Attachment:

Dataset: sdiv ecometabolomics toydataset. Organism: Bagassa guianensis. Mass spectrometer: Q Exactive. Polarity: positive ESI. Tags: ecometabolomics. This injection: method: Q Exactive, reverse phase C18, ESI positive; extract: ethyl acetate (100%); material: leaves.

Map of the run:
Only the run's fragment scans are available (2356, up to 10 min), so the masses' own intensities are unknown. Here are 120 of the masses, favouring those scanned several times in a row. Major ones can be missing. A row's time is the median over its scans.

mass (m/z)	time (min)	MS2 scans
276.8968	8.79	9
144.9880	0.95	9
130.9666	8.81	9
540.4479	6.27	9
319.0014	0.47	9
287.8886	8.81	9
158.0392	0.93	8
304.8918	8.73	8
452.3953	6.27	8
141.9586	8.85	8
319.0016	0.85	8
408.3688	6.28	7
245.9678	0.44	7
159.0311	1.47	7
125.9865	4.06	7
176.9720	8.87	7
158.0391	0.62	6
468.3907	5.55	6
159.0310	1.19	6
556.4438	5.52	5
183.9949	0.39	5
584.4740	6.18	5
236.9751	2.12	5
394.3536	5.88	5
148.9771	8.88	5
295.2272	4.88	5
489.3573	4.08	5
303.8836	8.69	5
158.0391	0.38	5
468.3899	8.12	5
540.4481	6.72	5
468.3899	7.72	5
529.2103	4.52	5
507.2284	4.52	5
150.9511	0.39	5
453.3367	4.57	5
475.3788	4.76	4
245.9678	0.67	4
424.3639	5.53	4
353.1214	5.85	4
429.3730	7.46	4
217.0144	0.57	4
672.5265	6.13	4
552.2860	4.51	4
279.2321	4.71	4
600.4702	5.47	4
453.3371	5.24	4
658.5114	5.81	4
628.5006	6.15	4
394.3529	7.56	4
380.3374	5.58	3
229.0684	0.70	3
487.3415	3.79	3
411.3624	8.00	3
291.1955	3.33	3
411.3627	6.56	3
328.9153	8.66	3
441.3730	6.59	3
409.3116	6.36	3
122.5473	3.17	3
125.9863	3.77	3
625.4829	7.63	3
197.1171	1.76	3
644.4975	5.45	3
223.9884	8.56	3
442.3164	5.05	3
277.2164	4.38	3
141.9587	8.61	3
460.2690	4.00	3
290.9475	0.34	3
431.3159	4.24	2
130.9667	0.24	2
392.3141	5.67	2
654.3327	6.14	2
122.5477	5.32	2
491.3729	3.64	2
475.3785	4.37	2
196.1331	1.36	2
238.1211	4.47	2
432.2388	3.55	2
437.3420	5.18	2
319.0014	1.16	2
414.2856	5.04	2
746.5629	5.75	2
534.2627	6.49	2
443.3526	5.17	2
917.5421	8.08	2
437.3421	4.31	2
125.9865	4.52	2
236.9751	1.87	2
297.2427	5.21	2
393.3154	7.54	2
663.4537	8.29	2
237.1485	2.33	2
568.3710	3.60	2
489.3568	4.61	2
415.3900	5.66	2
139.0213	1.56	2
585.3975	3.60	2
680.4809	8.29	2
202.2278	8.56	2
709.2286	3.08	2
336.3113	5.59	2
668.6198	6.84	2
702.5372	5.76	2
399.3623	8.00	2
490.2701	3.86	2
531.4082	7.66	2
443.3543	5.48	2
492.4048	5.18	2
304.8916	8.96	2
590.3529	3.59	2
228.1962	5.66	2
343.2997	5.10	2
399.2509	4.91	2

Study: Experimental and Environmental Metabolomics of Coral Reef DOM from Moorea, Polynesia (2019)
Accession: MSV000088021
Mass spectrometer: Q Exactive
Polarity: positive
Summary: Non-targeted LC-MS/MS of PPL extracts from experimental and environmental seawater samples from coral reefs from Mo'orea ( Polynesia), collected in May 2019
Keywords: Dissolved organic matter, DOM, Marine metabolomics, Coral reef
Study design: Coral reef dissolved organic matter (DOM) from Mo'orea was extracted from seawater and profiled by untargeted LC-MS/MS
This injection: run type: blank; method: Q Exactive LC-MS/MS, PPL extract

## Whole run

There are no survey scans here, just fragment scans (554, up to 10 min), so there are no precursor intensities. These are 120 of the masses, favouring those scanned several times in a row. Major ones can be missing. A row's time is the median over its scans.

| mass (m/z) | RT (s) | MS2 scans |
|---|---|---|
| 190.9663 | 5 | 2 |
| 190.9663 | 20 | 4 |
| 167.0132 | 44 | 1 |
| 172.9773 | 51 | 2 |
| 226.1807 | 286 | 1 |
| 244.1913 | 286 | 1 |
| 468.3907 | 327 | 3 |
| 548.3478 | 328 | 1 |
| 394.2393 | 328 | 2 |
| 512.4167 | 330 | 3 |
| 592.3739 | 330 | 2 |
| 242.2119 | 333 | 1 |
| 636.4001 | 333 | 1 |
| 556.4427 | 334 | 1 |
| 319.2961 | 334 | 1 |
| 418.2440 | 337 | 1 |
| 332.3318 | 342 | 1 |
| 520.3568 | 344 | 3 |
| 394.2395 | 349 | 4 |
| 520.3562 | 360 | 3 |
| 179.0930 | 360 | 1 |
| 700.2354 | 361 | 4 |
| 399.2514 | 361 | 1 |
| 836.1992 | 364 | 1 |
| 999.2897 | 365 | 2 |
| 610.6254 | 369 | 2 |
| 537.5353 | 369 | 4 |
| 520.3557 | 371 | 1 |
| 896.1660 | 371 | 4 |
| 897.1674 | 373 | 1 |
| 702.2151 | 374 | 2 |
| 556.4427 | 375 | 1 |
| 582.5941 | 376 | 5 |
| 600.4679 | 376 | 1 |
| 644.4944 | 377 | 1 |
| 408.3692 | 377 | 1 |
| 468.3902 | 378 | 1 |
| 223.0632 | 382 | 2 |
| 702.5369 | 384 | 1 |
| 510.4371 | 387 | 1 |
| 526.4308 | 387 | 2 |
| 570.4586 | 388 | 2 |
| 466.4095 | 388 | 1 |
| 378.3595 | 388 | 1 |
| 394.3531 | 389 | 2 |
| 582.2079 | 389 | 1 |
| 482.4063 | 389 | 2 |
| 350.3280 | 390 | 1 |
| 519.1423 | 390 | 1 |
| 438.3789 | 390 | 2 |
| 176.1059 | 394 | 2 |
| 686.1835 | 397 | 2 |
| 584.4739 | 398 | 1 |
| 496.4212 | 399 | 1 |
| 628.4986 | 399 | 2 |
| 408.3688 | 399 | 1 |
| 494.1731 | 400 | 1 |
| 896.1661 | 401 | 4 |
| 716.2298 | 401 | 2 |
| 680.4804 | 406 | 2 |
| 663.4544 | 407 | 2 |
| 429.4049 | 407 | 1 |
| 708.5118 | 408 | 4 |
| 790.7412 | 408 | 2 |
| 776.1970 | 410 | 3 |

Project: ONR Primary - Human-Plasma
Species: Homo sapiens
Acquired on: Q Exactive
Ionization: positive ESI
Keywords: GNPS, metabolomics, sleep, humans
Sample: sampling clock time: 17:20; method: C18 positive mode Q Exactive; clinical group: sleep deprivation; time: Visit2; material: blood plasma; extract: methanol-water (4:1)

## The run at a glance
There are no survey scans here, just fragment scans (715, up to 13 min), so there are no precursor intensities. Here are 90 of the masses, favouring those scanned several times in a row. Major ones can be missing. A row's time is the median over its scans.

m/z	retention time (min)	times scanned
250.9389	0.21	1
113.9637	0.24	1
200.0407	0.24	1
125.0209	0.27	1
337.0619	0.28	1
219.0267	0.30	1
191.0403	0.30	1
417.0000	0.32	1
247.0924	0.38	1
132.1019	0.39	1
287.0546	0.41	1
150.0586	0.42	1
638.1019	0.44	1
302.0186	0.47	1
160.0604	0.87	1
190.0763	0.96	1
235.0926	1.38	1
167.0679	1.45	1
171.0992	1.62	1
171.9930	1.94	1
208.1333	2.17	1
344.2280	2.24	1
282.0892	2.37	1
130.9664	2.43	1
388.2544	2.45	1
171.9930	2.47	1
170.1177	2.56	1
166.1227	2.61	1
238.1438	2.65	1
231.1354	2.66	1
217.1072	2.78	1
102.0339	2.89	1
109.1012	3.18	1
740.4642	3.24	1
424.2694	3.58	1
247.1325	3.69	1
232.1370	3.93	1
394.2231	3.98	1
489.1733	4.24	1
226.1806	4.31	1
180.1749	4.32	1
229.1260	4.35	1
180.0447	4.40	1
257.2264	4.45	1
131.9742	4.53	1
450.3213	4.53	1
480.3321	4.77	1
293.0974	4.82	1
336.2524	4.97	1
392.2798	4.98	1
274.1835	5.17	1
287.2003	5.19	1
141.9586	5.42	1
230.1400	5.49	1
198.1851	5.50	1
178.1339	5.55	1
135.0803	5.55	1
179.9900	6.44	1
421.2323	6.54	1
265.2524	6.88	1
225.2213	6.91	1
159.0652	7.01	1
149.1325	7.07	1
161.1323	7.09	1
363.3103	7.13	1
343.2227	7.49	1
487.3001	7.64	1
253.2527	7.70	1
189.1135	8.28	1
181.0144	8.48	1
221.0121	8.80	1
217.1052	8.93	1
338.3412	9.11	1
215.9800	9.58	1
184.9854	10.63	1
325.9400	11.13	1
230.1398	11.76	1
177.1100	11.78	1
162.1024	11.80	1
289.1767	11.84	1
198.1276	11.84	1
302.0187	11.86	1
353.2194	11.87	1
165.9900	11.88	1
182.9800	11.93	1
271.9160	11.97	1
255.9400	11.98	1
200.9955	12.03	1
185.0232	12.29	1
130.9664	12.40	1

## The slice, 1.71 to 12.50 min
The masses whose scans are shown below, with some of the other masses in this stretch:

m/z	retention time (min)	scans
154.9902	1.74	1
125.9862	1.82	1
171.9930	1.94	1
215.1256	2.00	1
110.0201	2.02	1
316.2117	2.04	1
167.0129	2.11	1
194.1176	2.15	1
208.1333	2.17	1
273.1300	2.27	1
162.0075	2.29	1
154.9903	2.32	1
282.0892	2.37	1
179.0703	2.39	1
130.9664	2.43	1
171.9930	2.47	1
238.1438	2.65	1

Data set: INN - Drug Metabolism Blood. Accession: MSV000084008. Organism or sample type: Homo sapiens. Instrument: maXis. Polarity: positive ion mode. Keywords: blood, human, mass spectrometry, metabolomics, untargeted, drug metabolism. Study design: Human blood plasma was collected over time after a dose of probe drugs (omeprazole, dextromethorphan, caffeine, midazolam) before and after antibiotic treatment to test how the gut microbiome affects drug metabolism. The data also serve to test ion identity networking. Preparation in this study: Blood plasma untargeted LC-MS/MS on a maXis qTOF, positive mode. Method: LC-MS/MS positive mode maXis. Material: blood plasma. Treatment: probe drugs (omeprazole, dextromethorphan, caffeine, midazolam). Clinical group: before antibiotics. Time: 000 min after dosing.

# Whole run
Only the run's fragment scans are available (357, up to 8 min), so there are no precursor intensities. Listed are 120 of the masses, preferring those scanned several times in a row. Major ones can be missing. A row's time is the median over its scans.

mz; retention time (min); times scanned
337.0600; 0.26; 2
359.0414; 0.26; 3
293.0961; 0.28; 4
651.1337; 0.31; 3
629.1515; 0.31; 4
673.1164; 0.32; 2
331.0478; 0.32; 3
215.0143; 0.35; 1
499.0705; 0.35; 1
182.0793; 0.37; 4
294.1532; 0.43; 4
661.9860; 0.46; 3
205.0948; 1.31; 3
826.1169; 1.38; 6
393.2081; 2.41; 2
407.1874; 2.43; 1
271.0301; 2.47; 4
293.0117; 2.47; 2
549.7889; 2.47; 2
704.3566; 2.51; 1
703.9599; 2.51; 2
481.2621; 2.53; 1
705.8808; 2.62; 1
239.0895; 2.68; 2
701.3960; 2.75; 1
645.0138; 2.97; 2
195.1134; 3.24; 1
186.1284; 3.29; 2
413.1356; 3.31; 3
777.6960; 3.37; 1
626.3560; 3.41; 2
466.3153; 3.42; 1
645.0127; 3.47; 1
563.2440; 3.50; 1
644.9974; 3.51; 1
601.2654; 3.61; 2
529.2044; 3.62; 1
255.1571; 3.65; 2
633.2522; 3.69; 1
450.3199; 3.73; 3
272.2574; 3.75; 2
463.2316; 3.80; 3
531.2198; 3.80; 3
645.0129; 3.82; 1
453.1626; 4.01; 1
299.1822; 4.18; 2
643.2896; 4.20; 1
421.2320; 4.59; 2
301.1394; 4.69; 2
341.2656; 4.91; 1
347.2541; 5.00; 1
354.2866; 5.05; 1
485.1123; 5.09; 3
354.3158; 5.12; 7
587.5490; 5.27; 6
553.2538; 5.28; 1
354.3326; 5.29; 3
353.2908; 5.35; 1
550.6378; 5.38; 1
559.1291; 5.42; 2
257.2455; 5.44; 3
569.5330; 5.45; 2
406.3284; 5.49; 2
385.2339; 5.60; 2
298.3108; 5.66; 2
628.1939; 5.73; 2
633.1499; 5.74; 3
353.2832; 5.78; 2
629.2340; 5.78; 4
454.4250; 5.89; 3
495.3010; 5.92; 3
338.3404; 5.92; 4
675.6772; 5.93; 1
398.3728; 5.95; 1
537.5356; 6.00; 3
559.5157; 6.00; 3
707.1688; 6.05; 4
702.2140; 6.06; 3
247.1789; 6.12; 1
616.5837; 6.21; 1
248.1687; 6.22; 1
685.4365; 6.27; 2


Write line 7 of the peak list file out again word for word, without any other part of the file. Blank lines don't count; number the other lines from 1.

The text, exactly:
130.9666	8.81	9